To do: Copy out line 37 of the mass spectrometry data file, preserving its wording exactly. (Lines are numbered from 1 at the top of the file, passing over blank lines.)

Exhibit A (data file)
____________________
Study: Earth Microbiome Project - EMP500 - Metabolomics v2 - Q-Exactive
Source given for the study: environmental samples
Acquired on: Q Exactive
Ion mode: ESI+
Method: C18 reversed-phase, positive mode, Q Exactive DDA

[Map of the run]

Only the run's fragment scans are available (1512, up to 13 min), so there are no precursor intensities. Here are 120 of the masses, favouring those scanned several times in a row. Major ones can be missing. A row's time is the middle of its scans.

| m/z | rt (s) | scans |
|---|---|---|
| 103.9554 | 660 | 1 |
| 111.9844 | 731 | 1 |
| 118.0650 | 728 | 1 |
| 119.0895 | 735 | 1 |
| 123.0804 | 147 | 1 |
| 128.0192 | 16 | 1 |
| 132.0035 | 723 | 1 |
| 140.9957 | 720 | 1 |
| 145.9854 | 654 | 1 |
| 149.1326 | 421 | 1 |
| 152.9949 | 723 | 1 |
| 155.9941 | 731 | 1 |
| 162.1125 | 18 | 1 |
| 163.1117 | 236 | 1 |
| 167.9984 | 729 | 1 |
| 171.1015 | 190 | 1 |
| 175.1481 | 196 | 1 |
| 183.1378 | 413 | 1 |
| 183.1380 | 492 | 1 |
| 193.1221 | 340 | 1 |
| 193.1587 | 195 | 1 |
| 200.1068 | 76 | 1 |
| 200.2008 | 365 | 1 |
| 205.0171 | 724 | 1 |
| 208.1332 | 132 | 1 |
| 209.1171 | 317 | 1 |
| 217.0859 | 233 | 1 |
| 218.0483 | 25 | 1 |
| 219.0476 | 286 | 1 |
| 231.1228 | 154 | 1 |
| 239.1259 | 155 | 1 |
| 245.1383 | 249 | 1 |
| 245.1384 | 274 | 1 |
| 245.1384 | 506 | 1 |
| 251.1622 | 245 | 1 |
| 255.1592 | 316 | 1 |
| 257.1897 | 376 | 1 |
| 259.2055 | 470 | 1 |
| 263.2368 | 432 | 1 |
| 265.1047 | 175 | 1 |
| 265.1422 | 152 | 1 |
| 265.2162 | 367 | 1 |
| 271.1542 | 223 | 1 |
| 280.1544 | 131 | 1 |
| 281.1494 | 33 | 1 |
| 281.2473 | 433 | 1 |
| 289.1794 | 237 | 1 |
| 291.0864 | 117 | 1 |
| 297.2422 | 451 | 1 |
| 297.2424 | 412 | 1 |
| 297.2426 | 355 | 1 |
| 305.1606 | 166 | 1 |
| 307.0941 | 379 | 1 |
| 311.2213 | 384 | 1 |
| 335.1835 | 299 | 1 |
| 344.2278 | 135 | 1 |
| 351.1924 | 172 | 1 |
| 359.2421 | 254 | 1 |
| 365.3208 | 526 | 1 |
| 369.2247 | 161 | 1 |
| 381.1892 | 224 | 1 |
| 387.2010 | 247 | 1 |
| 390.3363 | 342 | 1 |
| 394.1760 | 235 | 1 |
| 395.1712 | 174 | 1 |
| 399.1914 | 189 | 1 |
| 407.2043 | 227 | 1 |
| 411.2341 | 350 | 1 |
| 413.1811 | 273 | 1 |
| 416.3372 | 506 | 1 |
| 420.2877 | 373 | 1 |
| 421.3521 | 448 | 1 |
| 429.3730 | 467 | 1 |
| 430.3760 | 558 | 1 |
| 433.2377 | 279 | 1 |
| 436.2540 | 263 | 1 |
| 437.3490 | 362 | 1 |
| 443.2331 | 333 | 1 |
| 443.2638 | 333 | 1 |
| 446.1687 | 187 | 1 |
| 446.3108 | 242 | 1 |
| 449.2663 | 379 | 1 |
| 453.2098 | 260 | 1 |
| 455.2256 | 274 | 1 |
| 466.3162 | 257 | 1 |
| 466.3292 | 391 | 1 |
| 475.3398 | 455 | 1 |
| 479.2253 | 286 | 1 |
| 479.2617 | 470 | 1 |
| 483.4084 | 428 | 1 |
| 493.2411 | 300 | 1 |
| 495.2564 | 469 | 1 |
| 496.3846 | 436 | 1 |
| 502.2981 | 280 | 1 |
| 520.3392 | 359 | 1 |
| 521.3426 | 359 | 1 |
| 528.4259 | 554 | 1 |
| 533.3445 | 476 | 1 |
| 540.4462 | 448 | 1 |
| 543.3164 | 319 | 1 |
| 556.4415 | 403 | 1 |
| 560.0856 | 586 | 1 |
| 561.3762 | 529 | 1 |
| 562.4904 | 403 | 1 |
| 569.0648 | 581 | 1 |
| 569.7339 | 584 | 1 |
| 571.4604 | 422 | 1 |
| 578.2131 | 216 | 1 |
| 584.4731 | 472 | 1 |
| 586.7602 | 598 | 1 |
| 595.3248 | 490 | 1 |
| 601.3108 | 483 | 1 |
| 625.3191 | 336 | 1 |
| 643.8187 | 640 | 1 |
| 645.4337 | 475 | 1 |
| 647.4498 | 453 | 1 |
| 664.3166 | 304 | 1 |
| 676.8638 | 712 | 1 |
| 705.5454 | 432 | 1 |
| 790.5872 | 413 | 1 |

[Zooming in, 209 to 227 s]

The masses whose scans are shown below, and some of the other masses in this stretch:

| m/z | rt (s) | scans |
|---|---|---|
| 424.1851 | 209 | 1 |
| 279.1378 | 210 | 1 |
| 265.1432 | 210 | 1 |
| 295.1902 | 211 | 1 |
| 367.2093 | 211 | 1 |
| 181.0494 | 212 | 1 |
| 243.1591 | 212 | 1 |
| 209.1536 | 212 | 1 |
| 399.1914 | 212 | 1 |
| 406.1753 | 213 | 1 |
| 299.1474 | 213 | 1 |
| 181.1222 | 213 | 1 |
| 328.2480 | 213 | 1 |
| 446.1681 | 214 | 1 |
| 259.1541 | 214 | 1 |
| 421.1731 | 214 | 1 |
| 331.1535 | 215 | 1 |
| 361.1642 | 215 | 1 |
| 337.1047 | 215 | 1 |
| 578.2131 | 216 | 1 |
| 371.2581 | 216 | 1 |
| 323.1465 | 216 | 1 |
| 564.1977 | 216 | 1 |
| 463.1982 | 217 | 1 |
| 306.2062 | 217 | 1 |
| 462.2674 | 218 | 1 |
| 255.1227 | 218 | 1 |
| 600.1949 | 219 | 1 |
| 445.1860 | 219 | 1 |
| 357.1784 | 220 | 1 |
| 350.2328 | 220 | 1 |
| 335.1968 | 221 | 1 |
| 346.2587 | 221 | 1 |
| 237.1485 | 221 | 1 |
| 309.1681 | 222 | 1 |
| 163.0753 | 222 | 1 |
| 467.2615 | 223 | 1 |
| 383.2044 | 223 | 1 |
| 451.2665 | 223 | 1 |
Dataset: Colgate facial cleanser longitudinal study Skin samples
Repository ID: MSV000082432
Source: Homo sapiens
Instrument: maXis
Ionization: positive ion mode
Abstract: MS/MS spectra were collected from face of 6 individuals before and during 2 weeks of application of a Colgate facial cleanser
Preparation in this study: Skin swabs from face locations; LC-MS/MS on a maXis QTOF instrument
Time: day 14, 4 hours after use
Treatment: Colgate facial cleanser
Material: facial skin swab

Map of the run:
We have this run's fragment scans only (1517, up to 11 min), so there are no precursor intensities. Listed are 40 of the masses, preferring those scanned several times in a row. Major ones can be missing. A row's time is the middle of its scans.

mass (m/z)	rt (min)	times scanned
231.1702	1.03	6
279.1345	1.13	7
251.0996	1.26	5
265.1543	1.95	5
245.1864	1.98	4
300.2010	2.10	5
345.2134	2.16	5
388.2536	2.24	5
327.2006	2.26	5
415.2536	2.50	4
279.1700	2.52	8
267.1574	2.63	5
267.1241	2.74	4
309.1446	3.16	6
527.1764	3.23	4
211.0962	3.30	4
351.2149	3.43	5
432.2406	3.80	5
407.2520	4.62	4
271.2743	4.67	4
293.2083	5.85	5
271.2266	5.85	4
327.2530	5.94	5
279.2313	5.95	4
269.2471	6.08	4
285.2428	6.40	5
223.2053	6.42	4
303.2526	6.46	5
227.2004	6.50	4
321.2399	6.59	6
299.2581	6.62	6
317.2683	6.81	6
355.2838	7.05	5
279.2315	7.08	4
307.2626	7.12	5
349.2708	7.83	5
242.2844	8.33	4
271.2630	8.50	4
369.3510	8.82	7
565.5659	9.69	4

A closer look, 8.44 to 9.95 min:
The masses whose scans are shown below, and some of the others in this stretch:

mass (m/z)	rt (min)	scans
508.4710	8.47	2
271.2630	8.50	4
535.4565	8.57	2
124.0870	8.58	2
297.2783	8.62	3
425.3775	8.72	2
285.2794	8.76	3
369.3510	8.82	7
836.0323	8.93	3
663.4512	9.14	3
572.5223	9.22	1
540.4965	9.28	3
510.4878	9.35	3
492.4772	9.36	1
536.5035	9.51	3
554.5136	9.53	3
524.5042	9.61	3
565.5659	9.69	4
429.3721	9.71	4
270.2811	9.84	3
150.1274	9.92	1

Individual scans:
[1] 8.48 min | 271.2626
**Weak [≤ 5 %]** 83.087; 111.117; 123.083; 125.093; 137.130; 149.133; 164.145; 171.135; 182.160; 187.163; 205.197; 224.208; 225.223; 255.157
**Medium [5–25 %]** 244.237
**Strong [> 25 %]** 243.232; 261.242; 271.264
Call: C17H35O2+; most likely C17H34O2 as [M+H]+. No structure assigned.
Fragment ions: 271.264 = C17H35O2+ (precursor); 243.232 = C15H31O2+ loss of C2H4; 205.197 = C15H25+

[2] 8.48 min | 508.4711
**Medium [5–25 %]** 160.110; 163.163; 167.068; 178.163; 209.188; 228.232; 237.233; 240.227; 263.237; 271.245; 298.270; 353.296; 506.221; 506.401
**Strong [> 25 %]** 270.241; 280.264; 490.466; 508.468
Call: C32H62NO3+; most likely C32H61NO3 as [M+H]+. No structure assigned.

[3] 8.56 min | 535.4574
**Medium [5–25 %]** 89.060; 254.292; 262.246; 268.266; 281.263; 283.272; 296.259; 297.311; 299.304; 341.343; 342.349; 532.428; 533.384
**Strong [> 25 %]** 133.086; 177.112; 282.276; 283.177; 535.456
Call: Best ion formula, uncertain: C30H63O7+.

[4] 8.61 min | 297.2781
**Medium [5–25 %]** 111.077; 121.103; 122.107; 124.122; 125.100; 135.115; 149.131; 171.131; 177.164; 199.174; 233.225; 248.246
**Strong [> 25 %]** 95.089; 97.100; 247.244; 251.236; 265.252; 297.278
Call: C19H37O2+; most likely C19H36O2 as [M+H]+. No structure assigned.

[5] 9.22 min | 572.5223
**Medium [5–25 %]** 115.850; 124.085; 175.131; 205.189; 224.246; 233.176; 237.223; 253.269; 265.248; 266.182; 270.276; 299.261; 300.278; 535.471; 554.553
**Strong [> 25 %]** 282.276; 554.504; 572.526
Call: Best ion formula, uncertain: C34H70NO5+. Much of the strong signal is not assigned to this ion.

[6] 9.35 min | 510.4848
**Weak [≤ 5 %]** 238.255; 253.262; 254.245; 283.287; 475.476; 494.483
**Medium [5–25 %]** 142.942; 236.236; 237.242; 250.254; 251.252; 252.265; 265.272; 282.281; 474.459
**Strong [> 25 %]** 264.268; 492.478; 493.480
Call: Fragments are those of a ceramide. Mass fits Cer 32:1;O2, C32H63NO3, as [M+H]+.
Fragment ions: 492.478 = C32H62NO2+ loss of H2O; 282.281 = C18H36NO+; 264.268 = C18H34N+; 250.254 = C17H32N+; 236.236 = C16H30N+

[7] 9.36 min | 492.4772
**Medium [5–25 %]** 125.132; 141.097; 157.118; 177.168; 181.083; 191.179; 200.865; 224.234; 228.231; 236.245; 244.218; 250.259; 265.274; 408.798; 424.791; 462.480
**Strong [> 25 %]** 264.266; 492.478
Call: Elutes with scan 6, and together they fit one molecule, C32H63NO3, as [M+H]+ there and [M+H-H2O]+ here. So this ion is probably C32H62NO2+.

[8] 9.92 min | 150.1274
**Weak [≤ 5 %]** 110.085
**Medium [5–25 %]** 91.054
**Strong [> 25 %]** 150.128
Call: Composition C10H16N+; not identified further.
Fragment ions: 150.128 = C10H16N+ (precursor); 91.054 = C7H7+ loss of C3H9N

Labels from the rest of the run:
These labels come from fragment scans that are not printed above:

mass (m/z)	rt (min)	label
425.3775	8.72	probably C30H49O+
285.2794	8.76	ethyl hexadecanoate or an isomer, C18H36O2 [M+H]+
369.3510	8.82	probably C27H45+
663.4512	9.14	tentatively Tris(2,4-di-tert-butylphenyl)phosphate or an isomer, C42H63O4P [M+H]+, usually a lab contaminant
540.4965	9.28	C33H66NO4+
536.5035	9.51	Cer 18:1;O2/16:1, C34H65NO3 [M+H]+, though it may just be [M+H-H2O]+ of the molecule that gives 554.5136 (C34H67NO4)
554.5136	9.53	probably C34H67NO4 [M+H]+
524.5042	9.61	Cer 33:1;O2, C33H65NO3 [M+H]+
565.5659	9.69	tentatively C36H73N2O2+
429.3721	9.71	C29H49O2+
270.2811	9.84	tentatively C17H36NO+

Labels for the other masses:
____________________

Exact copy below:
| 218.0483 | 25 | 1 |